Your sense of smell is a powerful thing. Just one quick whiff of your grandmother’s perfume, or an ocean breeze, or hell, the aroma of someone cooking a packet of mi goreng noodles, will – in many cases – transport you to another time and place. It’s an immediate thing, and I don’t think many of us give enough credit to the incredible connection our brains create between fragrance and memory.
If you think about scented candles, especially those named for certain travel destinations, there’s something special about the experience they bring. While, for loads of people, smelling a coconut and lime candle is merely a pleasant time for the nose, for many others, lighting a specific candle and filling a room with its fragrance acts as a clear reminder of a certain time and place.
There’s a whole lot of science behind this sensory experience, and Nicole Eckels – the founder and CEO of Glasshouse Fragrances – knows all about that. I chatted with her over email to get a better understanding of the relationship between memory and fragrance, and the best way to use smell to transport yourself, especially when travel isn’t an option.
Why is fragrance so good at triggering memories?
It’s science, baby. Eckels explained that our “sense of smell works differently with our brains compared to our other senses (touch, sight, sound or taste)”.
“Firstly, we have over 1,000 different types of smell receptors versus 4 light receptors and 4 touch receptors. And smell seems to bypass the neural pathways our other senses follow, going directly to the olfactory bulb in the brain,” she said.
Wondering what the olfactory bulb is? Allow me to explain. In essence, it’s a structure in the brain that receives messaging regarding odours in the nasal cavity.
Eckels continued, sharing that “The olfactory bulb is connected to the amygdala (the integrative centre for emotions, emotional behaviour and motivation) and hippocampus (it has a major role in learning and memory)”.
The fact that the part of your brain charged with managing smell is connected to areas related to memory, behaviour and memory is precisely “why certain fragrances can take us back to the past in a matter of seconds,” she shared.
Seemingly, the two functions are often intertwined.
This will naturally look pretty different for everyone, because we’ve each formed specific memories around varying smells, depending on our lived experience. But there are some scents that will have a similar impact on larger groups of people, however. Think sea salt or coconut and tropical beach locations.
When it comes to creating a scent that triggers a memory of a place, what goes into the process?
Here, Eckels explained that time, experimentation and being open to inspiration sits at the core of the experience.
“For example, creating A Tahaa Affair Devotion, it took me three years to create the fragrance with perfumer Dominique Bouley. Other fragrances are different, generally [taking] anywhere from six to 18 months.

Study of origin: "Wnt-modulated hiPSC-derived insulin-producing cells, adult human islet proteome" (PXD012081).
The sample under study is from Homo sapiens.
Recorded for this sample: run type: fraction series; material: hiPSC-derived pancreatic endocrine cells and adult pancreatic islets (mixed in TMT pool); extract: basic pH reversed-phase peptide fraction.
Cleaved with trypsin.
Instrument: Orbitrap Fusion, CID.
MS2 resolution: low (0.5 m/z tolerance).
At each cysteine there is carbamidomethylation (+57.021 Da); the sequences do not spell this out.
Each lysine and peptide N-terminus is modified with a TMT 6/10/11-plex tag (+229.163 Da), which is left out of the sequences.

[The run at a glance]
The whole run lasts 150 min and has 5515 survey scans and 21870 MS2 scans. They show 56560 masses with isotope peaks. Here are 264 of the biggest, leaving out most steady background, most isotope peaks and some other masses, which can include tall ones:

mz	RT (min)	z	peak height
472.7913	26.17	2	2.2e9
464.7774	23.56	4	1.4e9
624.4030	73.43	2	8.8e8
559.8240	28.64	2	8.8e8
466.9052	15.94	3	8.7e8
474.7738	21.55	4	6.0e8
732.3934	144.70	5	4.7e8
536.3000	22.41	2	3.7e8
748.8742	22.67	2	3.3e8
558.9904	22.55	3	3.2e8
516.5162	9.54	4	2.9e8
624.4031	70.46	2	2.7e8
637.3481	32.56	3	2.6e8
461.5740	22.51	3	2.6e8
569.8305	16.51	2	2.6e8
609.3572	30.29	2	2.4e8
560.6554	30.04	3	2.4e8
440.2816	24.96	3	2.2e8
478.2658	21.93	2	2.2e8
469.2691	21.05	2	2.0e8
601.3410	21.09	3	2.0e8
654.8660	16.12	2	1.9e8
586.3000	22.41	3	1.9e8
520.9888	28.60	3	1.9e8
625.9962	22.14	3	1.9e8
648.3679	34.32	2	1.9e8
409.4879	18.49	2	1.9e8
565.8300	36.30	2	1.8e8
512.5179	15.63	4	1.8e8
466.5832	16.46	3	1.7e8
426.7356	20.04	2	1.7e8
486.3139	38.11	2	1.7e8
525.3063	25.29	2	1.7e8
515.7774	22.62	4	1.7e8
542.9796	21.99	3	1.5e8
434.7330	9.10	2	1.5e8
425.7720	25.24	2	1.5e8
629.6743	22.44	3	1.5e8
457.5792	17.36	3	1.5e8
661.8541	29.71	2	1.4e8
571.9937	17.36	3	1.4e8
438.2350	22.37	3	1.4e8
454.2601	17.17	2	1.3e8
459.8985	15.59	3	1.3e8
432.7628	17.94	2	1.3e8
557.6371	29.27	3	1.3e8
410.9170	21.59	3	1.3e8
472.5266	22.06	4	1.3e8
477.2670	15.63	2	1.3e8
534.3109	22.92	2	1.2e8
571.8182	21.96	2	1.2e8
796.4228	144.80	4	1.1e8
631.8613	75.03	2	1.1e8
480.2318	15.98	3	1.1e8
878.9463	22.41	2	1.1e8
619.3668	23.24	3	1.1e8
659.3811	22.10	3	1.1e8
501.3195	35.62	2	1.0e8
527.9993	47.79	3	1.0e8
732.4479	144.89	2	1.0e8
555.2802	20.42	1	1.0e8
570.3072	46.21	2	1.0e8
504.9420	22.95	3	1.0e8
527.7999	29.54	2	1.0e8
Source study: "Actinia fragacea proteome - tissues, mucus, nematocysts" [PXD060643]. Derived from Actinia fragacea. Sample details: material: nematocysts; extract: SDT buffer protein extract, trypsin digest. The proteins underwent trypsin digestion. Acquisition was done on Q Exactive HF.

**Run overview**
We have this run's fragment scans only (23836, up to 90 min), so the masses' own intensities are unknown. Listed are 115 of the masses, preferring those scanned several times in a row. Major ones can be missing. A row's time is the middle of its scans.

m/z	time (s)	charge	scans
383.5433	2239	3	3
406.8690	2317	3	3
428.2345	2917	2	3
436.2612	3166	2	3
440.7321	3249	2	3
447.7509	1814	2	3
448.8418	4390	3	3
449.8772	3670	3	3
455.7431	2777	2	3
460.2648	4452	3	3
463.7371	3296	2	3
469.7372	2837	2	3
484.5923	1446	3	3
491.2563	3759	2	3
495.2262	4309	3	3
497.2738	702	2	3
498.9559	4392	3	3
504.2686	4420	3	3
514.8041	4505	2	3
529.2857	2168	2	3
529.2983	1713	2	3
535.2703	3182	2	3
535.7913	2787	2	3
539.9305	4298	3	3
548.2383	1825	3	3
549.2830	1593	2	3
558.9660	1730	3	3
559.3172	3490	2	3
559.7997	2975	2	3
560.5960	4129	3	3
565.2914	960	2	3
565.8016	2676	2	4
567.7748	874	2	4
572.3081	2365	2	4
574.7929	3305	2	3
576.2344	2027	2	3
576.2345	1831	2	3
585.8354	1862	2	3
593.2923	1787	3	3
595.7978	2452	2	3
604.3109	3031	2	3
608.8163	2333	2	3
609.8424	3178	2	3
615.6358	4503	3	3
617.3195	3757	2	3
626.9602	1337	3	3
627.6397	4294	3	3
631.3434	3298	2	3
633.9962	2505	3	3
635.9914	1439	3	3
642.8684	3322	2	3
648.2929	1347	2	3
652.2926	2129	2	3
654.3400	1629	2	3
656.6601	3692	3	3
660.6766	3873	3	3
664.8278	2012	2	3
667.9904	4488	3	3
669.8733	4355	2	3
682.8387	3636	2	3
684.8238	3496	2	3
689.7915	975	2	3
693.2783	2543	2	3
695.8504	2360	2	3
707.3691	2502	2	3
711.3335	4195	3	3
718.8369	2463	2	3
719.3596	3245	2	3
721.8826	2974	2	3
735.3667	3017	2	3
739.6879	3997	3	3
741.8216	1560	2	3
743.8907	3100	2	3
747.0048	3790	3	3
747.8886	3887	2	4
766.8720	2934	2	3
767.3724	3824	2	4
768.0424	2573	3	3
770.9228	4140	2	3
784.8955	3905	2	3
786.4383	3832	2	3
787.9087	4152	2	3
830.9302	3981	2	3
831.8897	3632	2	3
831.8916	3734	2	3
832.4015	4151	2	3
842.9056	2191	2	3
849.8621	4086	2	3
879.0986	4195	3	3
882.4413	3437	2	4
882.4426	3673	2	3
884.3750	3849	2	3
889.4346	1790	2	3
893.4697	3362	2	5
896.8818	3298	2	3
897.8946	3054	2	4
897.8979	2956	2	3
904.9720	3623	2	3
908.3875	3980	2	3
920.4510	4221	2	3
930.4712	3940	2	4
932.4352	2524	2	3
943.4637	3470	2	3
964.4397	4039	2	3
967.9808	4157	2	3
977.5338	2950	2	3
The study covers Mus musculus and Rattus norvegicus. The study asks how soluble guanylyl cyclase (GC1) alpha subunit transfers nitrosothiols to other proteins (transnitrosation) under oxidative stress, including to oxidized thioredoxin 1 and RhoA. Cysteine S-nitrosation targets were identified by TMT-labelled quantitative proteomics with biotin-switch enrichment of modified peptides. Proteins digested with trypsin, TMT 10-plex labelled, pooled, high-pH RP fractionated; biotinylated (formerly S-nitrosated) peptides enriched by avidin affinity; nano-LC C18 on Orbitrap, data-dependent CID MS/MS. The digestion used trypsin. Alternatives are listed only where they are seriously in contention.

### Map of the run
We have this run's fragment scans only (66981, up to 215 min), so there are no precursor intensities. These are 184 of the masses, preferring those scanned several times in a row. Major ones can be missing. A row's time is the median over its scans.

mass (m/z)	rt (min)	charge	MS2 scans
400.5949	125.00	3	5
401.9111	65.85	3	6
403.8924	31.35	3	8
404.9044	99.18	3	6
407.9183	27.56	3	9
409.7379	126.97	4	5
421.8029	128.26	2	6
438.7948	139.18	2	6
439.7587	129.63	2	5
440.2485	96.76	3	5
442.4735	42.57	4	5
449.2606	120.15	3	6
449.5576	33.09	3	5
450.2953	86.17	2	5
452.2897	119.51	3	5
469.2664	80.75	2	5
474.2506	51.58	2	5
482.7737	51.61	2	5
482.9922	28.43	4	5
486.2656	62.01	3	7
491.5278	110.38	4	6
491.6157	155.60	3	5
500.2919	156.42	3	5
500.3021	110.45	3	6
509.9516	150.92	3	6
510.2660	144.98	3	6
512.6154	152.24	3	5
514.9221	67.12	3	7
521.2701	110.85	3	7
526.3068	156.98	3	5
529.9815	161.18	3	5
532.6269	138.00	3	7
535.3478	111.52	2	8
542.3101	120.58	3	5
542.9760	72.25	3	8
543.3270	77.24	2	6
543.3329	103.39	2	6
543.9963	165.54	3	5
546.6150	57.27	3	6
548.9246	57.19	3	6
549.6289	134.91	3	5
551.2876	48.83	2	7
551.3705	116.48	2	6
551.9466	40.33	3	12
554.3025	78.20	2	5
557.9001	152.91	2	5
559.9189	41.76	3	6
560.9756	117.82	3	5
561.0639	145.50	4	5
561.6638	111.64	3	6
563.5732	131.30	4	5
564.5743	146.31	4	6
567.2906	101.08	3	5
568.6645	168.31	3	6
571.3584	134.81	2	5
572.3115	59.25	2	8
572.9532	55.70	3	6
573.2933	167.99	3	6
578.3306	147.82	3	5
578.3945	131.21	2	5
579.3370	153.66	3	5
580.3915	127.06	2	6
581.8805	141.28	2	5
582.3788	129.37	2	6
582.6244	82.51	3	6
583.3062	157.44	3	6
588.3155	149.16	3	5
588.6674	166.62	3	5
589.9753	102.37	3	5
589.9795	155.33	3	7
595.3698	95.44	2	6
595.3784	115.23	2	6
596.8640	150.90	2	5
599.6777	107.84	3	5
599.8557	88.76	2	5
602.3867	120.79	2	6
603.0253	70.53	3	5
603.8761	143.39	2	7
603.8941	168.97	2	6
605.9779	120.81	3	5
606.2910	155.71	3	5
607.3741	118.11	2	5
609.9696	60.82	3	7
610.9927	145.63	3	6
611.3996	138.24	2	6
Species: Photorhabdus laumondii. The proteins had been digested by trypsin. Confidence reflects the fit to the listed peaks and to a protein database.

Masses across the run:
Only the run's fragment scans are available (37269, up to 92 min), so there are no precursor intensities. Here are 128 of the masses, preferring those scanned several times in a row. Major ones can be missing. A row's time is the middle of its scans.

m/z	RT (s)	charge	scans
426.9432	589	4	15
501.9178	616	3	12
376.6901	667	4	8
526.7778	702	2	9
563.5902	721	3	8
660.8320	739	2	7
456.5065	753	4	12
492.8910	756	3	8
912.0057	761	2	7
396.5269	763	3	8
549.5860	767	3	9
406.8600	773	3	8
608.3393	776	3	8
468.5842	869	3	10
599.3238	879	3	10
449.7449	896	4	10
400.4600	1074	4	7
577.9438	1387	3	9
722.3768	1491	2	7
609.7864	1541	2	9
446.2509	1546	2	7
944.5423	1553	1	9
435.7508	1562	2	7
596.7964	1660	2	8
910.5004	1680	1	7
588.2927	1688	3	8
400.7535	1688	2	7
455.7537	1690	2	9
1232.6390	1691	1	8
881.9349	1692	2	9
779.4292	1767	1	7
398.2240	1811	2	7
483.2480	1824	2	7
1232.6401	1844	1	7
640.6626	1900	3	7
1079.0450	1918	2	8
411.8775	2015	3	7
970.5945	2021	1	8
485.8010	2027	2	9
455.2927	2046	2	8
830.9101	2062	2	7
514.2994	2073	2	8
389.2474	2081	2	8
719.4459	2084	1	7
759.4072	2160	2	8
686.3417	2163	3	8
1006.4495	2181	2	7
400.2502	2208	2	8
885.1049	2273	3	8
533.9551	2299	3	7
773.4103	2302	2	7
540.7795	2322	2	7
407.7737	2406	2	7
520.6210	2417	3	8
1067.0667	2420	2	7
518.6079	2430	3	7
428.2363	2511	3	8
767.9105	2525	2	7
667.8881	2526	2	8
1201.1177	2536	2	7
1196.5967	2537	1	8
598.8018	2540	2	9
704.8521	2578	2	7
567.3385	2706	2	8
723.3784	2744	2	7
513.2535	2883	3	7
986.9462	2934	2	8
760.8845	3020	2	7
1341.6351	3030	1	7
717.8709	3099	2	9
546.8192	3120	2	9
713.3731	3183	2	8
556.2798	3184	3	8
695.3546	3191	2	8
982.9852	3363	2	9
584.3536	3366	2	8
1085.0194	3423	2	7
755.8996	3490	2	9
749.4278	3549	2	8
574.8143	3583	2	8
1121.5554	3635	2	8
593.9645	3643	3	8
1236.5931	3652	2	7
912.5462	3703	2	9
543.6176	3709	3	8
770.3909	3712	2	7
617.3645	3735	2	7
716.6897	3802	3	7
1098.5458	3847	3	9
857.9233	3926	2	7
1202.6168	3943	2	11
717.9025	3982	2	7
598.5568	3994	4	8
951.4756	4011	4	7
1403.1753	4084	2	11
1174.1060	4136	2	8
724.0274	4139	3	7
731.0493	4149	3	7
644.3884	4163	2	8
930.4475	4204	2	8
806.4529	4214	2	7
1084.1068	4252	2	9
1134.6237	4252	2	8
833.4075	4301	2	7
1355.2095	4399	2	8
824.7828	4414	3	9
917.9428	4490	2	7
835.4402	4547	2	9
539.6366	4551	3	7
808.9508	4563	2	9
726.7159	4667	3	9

“I don’t think I’m ever consciously researching for a fragrance, which is also to say I’m always researching. Inspiration can come from anywhere, and so I’m always planning and investigating different combinations and ideas,” she said.
In short, you need to pay attention to the fragrances that surround you so you can replicate them if need be.
What are the best ways to transport yourself with scent?
Okay, so now that we know how and why scents are so connected to our memories, how do we best use this function to create an environment that evokes particular memories or emotions?
Well, there are loads of ways.
Eckels suggested that to start, you should “Bring fragrance into every aspect of your day”.
“In the morning I use a beautiful body wash (Kyoto in Bloom) and then layer that with the Eau de Parfum of the same fragrance. I was inspired to create Kyoto In Bloom after visiting Japan a few years ago. It was such a beautiful trip and filled with so many happy memories.”
She then highlighted that throughout different parts of your day, you can use specific fragrances to set the tone.
“…if I’m burning a candle during the day while I’m working, [I make sure] that I burn a different fragrance on the weekend or after business hours.
“Help separate the day and set the mood for how you want to feel – it’s no different to playing classical music to help you think while working and then jazz music at night for dinner,” she said.
The final point she made was to use food smells as another way to trigger happy memories of people or places. Feeling a little down? Make a dish you enjoyed as a kid. You’ll be surprised by how powerful that experience can be.
“…the fragrance from food will quickly fast-track you to another time and place,” she said.
If you’d like to learn more about the Glasshouse Eau de Parfum Collection, you can read on here.